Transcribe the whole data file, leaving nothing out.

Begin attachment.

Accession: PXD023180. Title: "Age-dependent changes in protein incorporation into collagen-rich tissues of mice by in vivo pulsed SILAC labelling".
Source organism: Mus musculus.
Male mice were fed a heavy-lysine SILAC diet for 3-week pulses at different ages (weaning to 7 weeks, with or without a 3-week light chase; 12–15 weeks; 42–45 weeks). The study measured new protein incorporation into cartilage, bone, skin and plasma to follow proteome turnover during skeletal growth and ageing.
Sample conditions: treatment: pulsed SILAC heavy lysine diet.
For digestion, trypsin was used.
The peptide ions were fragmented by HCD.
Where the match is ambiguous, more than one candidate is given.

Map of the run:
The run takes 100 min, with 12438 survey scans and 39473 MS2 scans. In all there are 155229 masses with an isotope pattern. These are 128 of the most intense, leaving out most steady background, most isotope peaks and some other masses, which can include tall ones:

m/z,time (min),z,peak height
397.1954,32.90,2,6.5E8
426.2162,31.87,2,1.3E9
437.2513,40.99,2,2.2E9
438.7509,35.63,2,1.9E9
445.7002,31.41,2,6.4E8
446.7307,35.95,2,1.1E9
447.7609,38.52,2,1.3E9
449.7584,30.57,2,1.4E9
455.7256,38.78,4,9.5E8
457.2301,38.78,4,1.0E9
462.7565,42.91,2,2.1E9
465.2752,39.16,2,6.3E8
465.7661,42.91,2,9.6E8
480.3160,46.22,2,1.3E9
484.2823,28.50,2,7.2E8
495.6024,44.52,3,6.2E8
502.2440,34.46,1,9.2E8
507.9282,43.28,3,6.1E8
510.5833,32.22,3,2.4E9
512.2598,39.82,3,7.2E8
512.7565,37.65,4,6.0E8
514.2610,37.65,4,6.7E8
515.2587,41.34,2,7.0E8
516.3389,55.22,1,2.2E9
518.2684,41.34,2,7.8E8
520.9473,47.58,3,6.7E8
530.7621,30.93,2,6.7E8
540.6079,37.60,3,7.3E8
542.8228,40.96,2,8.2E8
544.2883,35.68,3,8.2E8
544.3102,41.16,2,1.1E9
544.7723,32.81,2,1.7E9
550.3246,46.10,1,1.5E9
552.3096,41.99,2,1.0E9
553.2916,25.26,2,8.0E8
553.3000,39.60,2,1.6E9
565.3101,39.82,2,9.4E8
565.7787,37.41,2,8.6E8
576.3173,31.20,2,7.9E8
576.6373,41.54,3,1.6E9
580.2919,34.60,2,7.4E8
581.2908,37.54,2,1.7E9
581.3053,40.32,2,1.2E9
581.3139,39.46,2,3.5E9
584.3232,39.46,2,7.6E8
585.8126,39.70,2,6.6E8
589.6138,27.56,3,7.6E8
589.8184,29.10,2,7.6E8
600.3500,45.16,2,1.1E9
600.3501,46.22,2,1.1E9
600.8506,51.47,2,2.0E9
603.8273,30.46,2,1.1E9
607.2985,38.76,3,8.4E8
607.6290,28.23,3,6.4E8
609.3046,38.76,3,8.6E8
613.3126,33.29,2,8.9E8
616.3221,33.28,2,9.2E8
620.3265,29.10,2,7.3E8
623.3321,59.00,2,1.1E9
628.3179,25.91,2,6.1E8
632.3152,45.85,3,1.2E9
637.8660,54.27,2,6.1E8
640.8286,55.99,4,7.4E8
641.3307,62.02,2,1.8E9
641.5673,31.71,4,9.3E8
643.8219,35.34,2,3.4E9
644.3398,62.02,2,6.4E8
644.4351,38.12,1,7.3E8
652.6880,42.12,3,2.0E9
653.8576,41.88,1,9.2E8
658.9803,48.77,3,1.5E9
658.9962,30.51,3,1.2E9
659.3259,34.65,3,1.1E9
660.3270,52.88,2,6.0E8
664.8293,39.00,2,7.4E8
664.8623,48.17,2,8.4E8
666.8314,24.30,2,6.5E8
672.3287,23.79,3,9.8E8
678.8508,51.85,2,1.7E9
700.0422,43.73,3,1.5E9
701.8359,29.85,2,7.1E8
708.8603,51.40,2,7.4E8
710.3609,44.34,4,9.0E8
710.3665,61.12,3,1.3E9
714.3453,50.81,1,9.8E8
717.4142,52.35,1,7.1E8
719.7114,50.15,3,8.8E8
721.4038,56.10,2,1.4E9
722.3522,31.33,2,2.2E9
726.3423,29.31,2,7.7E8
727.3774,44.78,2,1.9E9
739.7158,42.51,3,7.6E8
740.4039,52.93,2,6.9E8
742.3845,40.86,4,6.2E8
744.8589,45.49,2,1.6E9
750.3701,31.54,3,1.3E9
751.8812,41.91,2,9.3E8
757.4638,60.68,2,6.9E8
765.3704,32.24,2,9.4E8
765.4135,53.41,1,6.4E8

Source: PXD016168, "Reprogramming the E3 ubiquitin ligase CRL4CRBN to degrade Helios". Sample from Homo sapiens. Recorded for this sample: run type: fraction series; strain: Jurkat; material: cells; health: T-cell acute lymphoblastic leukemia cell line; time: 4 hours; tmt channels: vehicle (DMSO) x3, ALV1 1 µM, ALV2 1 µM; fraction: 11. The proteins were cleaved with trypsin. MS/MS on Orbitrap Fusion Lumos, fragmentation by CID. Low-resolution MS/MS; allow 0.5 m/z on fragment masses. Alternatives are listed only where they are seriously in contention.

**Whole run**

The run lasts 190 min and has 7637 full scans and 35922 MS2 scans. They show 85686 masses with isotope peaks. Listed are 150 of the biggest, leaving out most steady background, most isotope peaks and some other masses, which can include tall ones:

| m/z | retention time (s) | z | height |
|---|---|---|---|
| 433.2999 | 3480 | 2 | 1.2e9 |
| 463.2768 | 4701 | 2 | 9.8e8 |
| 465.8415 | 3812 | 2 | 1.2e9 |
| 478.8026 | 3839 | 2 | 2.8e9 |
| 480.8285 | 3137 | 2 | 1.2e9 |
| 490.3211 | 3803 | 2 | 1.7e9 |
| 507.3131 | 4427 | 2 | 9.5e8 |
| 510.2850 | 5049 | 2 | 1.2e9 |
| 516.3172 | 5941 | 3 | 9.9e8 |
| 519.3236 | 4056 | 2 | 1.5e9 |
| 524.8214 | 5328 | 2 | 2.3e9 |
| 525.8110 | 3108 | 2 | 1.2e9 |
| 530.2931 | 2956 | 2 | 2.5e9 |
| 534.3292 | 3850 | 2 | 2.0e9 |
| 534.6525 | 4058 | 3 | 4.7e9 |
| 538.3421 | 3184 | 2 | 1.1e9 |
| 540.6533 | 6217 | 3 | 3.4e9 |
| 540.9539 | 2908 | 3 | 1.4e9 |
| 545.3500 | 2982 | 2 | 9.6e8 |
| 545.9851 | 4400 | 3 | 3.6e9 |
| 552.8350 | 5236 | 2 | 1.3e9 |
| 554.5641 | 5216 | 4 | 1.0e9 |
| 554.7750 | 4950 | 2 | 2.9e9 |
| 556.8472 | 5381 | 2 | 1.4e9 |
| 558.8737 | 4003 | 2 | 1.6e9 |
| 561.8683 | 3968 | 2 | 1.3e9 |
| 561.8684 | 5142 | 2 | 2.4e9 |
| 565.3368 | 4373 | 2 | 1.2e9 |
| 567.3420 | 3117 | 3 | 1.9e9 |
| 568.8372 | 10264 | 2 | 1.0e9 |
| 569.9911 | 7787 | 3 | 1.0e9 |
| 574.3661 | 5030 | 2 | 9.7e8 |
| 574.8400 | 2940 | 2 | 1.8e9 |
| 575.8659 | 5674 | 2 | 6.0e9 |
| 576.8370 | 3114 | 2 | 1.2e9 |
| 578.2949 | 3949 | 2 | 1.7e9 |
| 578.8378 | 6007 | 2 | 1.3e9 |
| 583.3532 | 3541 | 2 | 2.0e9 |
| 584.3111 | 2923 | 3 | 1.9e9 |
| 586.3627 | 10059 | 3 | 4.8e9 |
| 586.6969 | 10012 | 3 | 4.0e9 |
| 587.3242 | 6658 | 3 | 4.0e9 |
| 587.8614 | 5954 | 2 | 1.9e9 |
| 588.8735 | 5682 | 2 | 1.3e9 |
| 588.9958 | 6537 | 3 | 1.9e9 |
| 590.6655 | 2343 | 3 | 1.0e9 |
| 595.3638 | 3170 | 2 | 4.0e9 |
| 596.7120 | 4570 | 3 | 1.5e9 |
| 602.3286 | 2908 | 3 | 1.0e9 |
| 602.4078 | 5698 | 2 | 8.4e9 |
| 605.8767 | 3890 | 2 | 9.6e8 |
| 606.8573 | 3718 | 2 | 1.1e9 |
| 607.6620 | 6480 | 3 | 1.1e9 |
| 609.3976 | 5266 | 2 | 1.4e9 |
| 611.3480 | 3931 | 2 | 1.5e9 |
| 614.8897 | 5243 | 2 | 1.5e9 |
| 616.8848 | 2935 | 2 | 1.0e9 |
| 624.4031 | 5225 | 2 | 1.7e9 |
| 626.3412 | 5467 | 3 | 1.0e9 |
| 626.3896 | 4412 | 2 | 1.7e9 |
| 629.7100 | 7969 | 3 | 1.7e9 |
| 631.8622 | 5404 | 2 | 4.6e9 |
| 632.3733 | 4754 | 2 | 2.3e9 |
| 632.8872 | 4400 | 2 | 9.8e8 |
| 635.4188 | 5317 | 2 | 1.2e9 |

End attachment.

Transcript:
Accession: PXD023180. Title: "Age-dependent changes in protein incorporation into collagen-rich tissues of mice by in vivo pulsed SILAC labelling".
Source organism: Mus musculus.
Male mice were fed a heavy-lysine SILAC diet for 3-week pulses at different ages (weaning to 7 weeks, with or without a 3-week light chase; 12–15 weeks; 42–45 weeks). The study measured new protein incorporation into cartilage, bone, skin and plasma to follow proteome turnover during skeletal growth and ageing.
Sample conditions: treatment: pulsed SILAC heavy lysine diet.
For digestion, trypsin was used.
The peptide ions were fragmented by HCD.
Where the match is ambiguous, more than one candidate is given.

Map of the run:
The run takes 100 min, with 12438 survey scans and 39473 MS2 scans. In all there are 155229 masses with an isotope pattern. These are 128 of the most intense, leaving out most steady background, most isotope peaks and some other masses, which can include tall ones:

m/z,time (min),z,peak height
397.1954,32.90,2,6.5E8
426.2162,31.87,2,1.3E9
437.2513,40.99,2,2.2E9
438.7509,35.63,2,1.9E9
445.7002,31.41,2,6.4E8
446.7307,35.95,2,1.1E9
447.7609,38.52,2,1.3E9
449.7584,30.57,2,1.4E9
455.7256,38.78,4,9.5E8
457.2301,38.78,4,1.0E9
462.7565,42.91,2,2.1E9
465.2752,39.16,2,6.3E8
465.7661,42.91,2,9.6E8
480.3160,46.22,2,1.3E9
484.2823,28.50,2,7.2E8
495.6024,44.52,3,6.2E8
502.2440,34.46,1,9.2E8
507.9282,43.28,3,6.1E8
510.5833,32.22,3,2.4E9
512.2598,39.82,3,7.2E8
512.7565,37.65,4,6.0E8
514.2610,37.65,4,6.7E8
515.2587,41.34,2,7.0E8
516.3389,55.22,1,2.2E9
518.2684,41.34,2,7.8E8
520.9473,47.58,3,6.7E8
530.7621,30.93,2,6.7E8
540.6079,37.60,3,7.3E8
542.8228,40.96,2,8.2E8
544.2883,35.68,3,8.2E8
544.3102,41.16,2,1.1E9
544.7723,32.81,2,1.7E9
550.3246,46.10,1,1.5E9
552.3096,41.99,2,1.0E9
553.2916,25.26,2,8.0E8
553.3000,39.60,2,1.6E9
565.3101,39.82,2,9.4E8
565.7787,37.41,2,8.6E8
576.3173,31.20,2,7.9E8
576.6373,41.54,3,1.6E9
580.2919,34.60,2,7.4E8
581.2908,37.54,2,1.7E9
581.3053,40.32,2,1.2E9
581.3139,39.46,2,3.5E9
584.3232,39.46,2,7.6E8
585.8126,39.70,2,6.6E8
589.6138,27.56,3,7.6E8
589.8184,29.10,2,7.6E8
600.3500,45.16,2,1.1E9
600.3501,46.22,2,1.1E9
600.8506,51.47,2,2.0E9
603.8273,30.46,2,1.1E9
607.2985,38.76,3,8.4E8
607.6290,28.23,3,6.4E8
609.3046,38.76,3,8.6E8
613.3126,33.29,2,8.9E8
616.3221,33.28,2,9.2E8
620.3265,29.10,2,7.3E8
623.3321,59.00,2,1.1E9
628.3179,25.91,2,6.1E8
632.3152,45.85,3,1.2E9
637.8660,54.27,2,6.1E8
640.8286,55.99,4,7.4E8
641.3307,62.02,2,1.8E9
641.5673,31.71,4,9.3E8
643.8219,35.34,2,3.4E9
644.3398,62.02,2,6.4E8
644.4351,38.12,1,7.3E8
652.6880,42.12,3,2.0E9
653.8576,41.88,1,9.2E8
658.9803,48.77,3,1.5E9
658.9962,30.51,3,1.2E9
659.3259,34.65,3,1.1E9
660.3270,52.88,2,6.0E8
664.8293,39.00,2,7.4E8
664.8623,48.17,2,8.4E8
666.8314,24.30,2,6.5E8
672.3287,23.79,3,9.8E8
678.8508,51.85,2,1.7E9
700.0422,43.73,3,1.5E9
701.8359,29.85,2,7.1E8
708.8603,51.40,2,7.4E8
710.3609,44.34,4,9.0E8
710.3665,61.12,3,1.3E9
714.3453,50.81,1,9.8E8
717.4142,52.35,1,7.1E8
719.7114,50.15,3,8.8E8
721.4038,56.10,2,1.4E9
722.3522,31.33,2,2.2E9
726.3423,29.31,2,7.7E8
727.3774,44.78,2,1.9E9
739.7158,42.51,3,7.6E8
740.4039,52.93,2,6.9E8
742.3845,40.86,4,6.2E8
744.8589,45.49,2,1.6E9
750.3701,31.54,3,1.3E9
751.8812,41.91,2,9.3E8
757.4638,60.68,2,6.9E8
765.3704,32.24,2,9.4E8
765.4135,53.41,1,6.4E8

Source: PXD016168, "Reprogramming the E3 ubiquitin ligase CRL4CRBN to degrade Helios". Sample from Homo sapiens. Recorded for this sample: run type: fraction series; strain: Jurkat; material: cells; health: T-cell acute lymphoblastic leukemia cell line; time: 4 hours; tmt channels: vehicle (DMSO) x3, ALV1 1 µM, ALV2 1 µM; fraction: 11. The proteins were cleaved with trypsin. MS/MS on Orbitrap Fusion Lumos, fragmentation by CID. Low-resolution MS/MS; allow 0.5 m/z on fragment masses. Alternatives are listed only where they are seriously in contention.

**Whole run**

The run lasts 190 min and has 7637 full scans and 35922 MS2 scans. They show 85686 masses with isotope peaks. Listed are 150 of the biggest, leaving out most steady background, most isotope peaks and some other masses, which can include tall ones:

| m/z | retention time (s) | z | height |
|---|---|---|---|
| 433.2999 | 3480 | 2 | 1.2e9 |
| 463.2768 | 4701 | 2 | 9.8e8 |
| 465.8415 | 3812 | 2 | 1.2e9 |
| 478.8026 | 3839 | 2 | 2.8e9 |
| 480.8285 | 3137 | 2 | 1.2e9 |
| 490.3211 | 3803 | 2 | 1.7e9 |
| 507.3131 | 4427 | 2 | 9.5e8 |
| 510.2850 | 5049 | 2 | 1.2e9 |
| 516.3172 | 5941 | 3 | 9.9e8 |
| 519.3236 | 4056 | 2 | 1.5e9 |
| 524.8214 | 5328 | 2 | 2.3e9 |
| 525.8110 | 3108 | 2 | 1.2e9 |
| 530.2931 | 2956 | 2 | 2.5e9 |
| 534.3292 | 3850 | 2 | 2.0e9 |
| 534.6525 | 4058 | 3 | 4.7e9 |
| 538.3421 | 3184 | 2 | 1.1e9 |
| 540.6533 | 6217 | 3 | 3.4e9 |
| 540.9539 | 2908 | 3 | 1.4e9 |
| 545.3500 | 2982 | 2 | 9.6e8 |
| 545.9851 | 4400 | 3 | 3.6e9 |
| 552.8350 | 5236 | 2 | 1.3e9 |
| 554.5641 | 5216 | 4 | 1.0e9 |
| 554.7750 | 4950 | 2 | 2.9e9 |
| 556.8472 | 5381 | 2 | 1.4e9 |
| 558.8737 | 4003 | 2 | 1.6e9 |
| 561.8683 | 3968 | 2 | 1.3e9 |
| 561.8684 | 5142 | 2 | 2.4e9 |
| 565.3368 | 4373 | 2 | 1.2e9 |
| 567.3420 | 3117 | 3 | 1.9e9 |
| 568.8372 | 10264 | 2 | 1.0e9 |
| 569.9911 | 7787 | 3 | 1.0e9 |
| 574.3661 | 5030 | 2 | 9.7e8 |
| 574.8400 | 2940 | 2 | 1.8e9 |
| 575.8659 | 5674 | 2 | 6.0e9 |
| 576.8370 | 3114 | 2 | 1.2e9 |
| 578.2949 | 3949 | 2 | 1.7e9 |
| 578.8378 | 6007 | 2 | 1.3e9 |
| 583.3532 | 3541 | 2 | 2.0e9 |
| 584.3111 | 2923 | 3 | 1.9e9 |
| 586.3627 | 10059 | 3 | 4.8e9 |
| 586.6969 | 10012 | 3 | 4.0e9 |
| 587.3242 | 6658 | 3 | 4.0e9 |
| 587.8614 | 5954 | 2 | 1.9e9 |
| 588.8735 | 5682 | 2 | 1.3e9 |
| 588.9958 | 6537 | 3 | 1.9e9 |
| 590.6655 | 2343 | 3 | 1.0e9 |
| 595.3638 | 3170 | 2 | 4.0e9 |
| 596.7120 | 4570 | 3 | 1.5e9 |
| 602.3286 | 2908 | 3 | 1.0e9 |
| 602.4078 | 5698 | 2 | 8.4e9 |
| 605.8767 | 3890 | 2 | 9.6e8 |
| 606.8573 | 3718 | 2 | 1.1e9 |
| 607.6620 | 6480 | 3 | 1.1e9 |
| 609.3976 | 5266 | 2 | 1.4e9 |
| 611.3480 | 3931 | 2 | 1.5e9 |
| 614.8897 | 5243 | 2 | 1.5e9 |
| 616.8848 | 2935 | 2 | 1.0e9 |
| 624.4031 | 5225 | 2 | 1.7e9 |
| 626.3412 | 5467 | 3 | 1.0e9 |
| 626.3896 | 4412 | 2 | 1.7e9 |
| 629.7100 | 7969 | 3 | 1.7e9 |
| 631.8622 | 5404 | 2 | 4.6e9 |
| 632.3733 | 4754 | 2 | 2.3e9 |
| 632.8872 | 4400 | 2 | 9.8e8 |
| 635.4188 | 5317 | 2 | 1.2e9 |